MATE 1.10: Lighter and better

The latest release of MATE desktop environment is here!

mate 110 arch

After 15 months of heavy development work, the MATE community recently announced the release of MATE 1.10.

I run MATE on my Arch Linux box along with Plasma 5 and Gnome (why use one DE when you can use all, especially when you are running Arch?). Arch and Mate make a great pair for one simple reason: you can create an extremely lean and optimized desktop for your workflow.

MATE could be used on older and less powerful hardware, though users may find DEs like Xfce or distros like Puppy Linux more suited for such hardware. But where MATE really shines is when you want to use modern hardware and technologies and need a DE that keeps your system resource efficient.

MATE desktop is extremely resource efficient so instead of using your CPU or RAM, MATE sips what it needs and leaves most resources for the applications that you run.

A brief history of MATE

MATE was initially released in 2011 to keep the Gnome 2 UI alive. The project was quickly adopted by the Linux Mint team, which was looking to offer a solution to those Ubuntu users who were not happy with Unity or Gnome 3 Shell. (and developers also created an Ubuntu flavor of MATE called Ubuntu Mate.)

A Gnome fork

MATE has forked many core components of Gnome in order to offer the Gnome 2 experience while using the latest code-base. Some of the core components of MATE include Caja, the fork of Nautilus file manager; Pluma, a form of Gedit text editor; MATE terminal, Eye of MATE, the image viewer; Macro, the windows manager, etc.

Google Summer of Code

Like many other Open Source projects, MATE benefits heavily from Google's Summer of Code project. As Martin Wimpress, one of maintainers of MATE, told me, "GSoC 2014 was very successful for MATE and some of the biggest changes in MATE 1.10 are the projects our students delivered last summer; Caja Plugin Manager, ePub for Atril and libmatemedia. All three help keep MATE relevant but of the three libmatemedia is the one I'm most excited about because it made it possible to remove a lot of deprecated code from several core components making maintaining MATE for distribution packagers much simpler, particularly on bleeding edge distributions such and Arch Linux and Fedora."

Time-tested UI powered by latest technologies

What sets MATE apart from other lightweight distros is that it sticks to the time-tested, good old interface while keeping up with the latest technologies. Wimpress told me that in the latest MATE, Sander Sweers (Gentoo maintainer) backported lots of new features from GNOME3 to MATE 1.10, which again keeps the project relevant and enabled support for new developments happening in core Linux technologies.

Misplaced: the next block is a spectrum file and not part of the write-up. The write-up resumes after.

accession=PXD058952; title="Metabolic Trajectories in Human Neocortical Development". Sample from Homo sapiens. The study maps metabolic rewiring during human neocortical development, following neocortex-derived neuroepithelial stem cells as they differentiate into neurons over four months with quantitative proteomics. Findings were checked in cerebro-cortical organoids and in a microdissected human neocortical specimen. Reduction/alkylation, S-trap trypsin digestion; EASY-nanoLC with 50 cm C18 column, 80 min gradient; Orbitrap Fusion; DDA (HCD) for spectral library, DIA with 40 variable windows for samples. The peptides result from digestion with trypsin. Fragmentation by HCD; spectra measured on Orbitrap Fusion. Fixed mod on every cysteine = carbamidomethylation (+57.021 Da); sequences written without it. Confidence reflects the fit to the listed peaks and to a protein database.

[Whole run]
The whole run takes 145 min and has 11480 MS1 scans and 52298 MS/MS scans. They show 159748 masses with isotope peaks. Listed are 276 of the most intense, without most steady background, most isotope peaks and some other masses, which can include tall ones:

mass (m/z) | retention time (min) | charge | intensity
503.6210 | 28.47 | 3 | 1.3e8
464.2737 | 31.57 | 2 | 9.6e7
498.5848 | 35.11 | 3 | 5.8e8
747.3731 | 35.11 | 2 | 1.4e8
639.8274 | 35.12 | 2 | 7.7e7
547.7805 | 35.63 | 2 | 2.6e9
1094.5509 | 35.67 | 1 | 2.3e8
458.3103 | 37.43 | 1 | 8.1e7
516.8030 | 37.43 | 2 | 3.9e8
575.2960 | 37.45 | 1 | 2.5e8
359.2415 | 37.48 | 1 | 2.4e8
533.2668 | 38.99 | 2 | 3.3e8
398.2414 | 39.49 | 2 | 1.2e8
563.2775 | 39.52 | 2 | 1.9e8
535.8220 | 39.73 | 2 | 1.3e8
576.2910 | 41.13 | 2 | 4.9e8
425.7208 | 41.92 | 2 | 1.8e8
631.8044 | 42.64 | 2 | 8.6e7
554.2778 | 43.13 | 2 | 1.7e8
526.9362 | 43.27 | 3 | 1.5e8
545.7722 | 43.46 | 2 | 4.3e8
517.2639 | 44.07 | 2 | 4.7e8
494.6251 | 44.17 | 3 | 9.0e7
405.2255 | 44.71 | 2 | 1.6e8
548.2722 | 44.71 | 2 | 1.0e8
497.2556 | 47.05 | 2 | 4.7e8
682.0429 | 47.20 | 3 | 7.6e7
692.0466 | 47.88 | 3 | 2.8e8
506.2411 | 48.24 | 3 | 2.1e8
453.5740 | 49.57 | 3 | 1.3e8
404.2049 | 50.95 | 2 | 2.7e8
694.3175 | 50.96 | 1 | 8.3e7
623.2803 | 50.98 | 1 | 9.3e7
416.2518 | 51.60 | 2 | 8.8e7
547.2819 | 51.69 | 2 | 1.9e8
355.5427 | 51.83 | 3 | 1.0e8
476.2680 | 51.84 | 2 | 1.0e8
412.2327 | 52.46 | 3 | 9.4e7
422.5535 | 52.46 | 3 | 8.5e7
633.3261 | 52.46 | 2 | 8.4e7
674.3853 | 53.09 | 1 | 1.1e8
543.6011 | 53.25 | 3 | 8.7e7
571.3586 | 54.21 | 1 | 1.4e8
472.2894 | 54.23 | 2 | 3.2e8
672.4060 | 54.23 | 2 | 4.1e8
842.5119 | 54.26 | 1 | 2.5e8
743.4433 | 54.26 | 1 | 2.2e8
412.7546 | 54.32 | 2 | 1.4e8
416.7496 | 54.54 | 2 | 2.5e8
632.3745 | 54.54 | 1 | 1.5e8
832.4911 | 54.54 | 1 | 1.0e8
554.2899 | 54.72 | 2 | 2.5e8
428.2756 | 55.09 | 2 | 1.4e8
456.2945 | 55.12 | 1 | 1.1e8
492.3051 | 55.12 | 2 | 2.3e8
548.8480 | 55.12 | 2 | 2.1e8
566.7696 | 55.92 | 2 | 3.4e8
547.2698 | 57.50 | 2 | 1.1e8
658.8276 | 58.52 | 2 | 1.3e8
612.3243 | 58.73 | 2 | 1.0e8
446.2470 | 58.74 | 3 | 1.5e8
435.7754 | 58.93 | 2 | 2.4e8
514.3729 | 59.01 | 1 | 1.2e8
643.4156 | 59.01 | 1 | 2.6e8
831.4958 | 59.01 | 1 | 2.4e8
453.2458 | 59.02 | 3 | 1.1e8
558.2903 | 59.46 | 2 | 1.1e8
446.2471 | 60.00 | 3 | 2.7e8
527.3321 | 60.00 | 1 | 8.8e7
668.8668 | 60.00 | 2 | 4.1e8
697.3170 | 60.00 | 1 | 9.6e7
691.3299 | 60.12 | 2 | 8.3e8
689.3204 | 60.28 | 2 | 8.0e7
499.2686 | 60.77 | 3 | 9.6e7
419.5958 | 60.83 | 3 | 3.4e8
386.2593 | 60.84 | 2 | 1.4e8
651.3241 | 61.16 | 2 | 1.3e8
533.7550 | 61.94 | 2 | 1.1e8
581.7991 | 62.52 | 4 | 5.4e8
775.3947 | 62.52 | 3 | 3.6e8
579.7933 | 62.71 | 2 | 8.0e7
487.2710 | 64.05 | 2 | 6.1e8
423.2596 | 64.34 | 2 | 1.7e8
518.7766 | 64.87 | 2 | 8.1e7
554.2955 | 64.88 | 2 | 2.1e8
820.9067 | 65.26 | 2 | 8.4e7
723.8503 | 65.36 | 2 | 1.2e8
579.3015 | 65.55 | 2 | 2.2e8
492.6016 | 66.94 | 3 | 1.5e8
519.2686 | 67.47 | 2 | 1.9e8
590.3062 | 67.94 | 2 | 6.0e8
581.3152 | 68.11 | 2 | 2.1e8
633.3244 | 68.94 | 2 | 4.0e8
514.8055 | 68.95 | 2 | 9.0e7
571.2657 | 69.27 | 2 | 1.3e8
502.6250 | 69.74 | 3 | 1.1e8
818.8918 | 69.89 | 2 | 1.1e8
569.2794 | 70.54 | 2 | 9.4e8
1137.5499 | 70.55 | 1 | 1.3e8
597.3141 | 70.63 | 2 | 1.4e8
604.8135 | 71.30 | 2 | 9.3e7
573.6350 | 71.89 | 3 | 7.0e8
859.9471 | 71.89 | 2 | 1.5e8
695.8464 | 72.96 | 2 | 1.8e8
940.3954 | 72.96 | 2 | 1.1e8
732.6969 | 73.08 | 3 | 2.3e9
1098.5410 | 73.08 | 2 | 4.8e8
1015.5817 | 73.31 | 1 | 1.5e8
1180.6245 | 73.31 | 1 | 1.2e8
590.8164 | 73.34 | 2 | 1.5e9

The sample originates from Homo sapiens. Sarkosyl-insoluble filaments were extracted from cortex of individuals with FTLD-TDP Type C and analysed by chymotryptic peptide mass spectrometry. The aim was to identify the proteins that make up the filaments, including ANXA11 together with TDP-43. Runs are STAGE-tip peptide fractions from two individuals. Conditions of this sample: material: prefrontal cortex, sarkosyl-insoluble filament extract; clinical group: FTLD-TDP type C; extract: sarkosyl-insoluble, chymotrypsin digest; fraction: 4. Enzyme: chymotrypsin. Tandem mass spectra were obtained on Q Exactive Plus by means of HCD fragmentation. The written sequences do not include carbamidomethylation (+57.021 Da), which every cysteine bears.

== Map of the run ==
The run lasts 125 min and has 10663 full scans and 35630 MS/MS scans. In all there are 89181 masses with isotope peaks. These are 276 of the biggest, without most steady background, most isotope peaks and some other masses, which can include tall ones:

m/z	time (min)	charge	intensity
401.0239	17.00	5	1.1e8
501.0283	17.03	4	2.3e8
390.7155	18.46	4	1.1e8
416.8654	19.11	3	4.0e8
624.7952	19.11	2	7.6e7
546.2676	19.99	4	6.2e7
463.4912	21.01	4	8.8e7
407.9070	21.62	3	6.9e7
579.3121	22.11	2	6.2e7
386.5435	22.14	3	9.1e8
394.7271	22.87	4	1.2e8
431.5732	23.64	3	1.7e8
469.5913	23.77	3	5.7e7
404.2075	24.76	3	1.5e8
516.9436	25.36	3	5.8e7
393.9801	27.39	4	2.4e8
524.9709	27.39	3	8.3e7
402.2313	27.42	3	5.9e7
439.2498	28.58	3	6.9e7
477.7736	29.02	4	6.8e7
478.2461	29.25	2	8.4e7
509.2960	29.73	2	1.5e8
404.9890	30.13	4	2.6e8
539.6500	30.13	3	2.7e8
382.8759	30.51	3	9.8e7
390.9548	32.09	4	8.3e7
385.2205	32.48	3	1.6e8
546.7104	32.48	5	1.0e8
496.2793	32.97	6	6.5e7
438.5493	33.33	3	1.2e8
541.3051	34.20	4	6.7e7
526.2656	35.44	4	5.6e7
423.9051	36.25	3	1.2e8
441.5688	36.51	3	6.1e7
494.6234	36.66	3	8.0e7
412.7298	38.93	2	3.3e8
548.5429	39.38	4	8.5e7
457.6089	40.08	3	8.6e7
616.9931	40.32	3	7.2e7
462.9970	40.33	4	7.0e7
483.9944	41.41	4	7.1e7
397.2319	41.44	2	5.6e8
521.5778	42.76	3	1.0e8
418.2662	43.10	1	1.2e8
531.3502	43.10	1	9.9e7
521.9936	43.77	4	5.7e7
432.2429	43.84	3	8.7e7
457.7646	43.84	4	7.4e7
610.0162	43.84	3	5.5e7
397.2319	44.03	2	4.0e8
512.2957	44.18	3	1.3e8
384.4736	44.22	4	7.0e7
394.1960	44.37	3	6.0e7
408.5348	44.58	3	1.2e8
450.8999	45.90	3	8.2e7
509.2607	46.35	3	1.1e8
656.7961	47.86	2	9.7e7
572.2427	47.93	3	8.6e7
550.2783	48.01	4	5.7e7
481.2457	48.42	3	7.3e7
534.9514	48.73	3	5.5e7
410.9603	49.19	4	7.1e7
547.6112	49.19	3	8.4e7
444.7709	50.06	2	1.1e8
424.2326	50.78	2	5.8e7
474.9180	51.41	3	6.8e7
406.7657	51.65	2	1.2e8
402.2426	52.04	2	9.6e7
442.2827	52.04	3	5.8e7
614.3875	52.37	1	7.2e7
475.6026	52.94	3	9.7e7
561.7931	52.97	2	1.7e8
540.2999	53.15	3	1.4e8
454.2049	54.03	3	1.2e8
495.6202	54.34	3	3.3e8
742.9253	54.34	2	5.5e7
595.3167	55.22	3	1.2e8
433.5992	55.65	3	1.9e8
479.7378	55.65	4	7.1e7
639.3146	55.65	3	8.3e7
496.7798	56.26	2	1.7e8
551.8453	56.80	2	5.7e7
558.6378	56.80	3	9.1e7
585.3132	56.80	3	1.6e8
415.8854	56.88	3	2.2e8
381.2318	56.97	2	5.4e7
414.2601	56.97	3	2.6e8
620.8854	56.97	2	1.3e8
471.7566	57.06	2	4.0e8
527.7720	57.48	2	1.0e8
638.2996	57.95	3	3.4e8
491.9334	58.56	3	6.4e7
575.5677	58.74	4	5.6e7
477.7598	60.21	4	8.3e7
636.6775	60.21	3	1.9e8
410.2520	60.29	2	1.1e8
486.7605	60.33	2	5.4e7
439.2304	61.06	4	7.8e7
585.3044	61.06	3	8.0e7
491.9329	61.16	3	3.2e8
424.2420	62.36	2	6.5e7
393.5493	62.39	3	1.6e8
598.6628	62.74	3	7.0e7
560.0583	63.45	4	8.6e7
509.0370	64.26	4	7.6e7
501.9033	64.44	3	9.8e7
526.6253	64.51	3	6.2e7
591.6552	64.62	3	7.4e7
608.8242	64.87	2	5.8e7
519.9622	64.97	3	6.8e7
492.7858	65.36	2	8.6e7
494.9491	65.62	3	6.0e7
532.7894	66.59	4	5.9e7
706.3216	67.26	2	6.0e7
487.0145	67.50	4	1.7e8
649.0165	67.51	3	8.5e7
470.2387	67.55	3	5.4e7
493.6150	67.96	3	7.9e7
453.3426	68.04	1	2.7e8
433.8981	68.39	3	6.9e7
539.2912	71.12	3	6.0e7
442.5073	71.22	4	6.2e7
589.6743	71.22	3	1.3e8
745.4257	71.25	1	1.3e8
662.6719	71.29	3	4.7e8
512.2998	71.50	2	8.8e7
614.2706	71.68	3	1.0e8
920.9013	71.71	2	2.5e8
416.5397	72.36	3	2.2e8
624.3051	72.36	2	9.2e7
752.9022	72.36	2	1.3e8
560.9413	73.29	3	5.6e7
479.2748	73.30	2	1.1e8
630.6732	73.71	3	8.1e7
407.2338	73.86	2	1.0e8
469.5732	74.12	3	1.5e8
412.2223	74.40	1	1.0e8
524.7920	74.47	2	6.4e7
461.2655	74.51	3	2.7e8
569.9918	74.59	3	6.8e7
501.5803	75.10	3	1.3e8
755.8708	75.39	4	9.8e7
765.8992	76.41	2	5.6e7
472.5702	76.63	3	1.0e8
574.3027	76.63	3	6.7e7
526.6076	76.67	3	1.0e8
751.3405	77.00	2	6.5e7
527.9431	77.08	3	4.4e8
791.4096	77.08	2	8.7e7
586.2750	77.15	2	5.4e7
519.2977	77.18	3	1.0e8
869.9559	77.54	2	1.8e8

In order to make MATE more resource efficient, one of the Linux Mint community members, Vlad Orlov, did a static code analysis to fix memory leaks and potential segmentation faults.

GTK3 is still experimental

Though MATE has added GTK3 support, it is still considered experimental. The team has noticed many serious regressions with each new GTK3 release. "So while MATE 1.10 built against GTK 3.16 currently works, we can not guarantee that will be the case when GTK 3.18 lands," said Wimpress.

That said, the team feels that the future release of GTK3 will be less demanding on MATE and the DE will continue to benefit from it.

If you want to test GTK3 builds of MATE, there are two major distros offering it: Arch Linux and Fedora.

How to test MATE on Arch Linux?

MATE can be easily installed on Arch Linux by installing the ‘mate’ and ‘mate-extra’ packages, which are available in the main repositories. However, if you want to test GTK3, you can upgrade your system by running these commands:

pacman -Syy
pacman -S mate-gtk3 mate-extra-gtk3

Wimpress is the MATE maintainer for Arch Linux and he told me that “If you've already got the GTK2 version of MATE 1.10 then I created the packages in such a way that pacman knows how to negotiate the conflicts."

Go on, install MATE on your system and let us know what you think of the desktop environment and what improvements you want to see in it. And if you are already a MATE user, tell us what you love about it. 

This article is published as part of the IDG Contributor Network. Want to Join?

To comment on this article and other CIO content, visit us on Facebook, LinkedIn or Twitter.
Download the CIO October 2016 Digital Magazine
Notice to our Readers
We're now using social media to take your comments and feedback. Learn more about this here.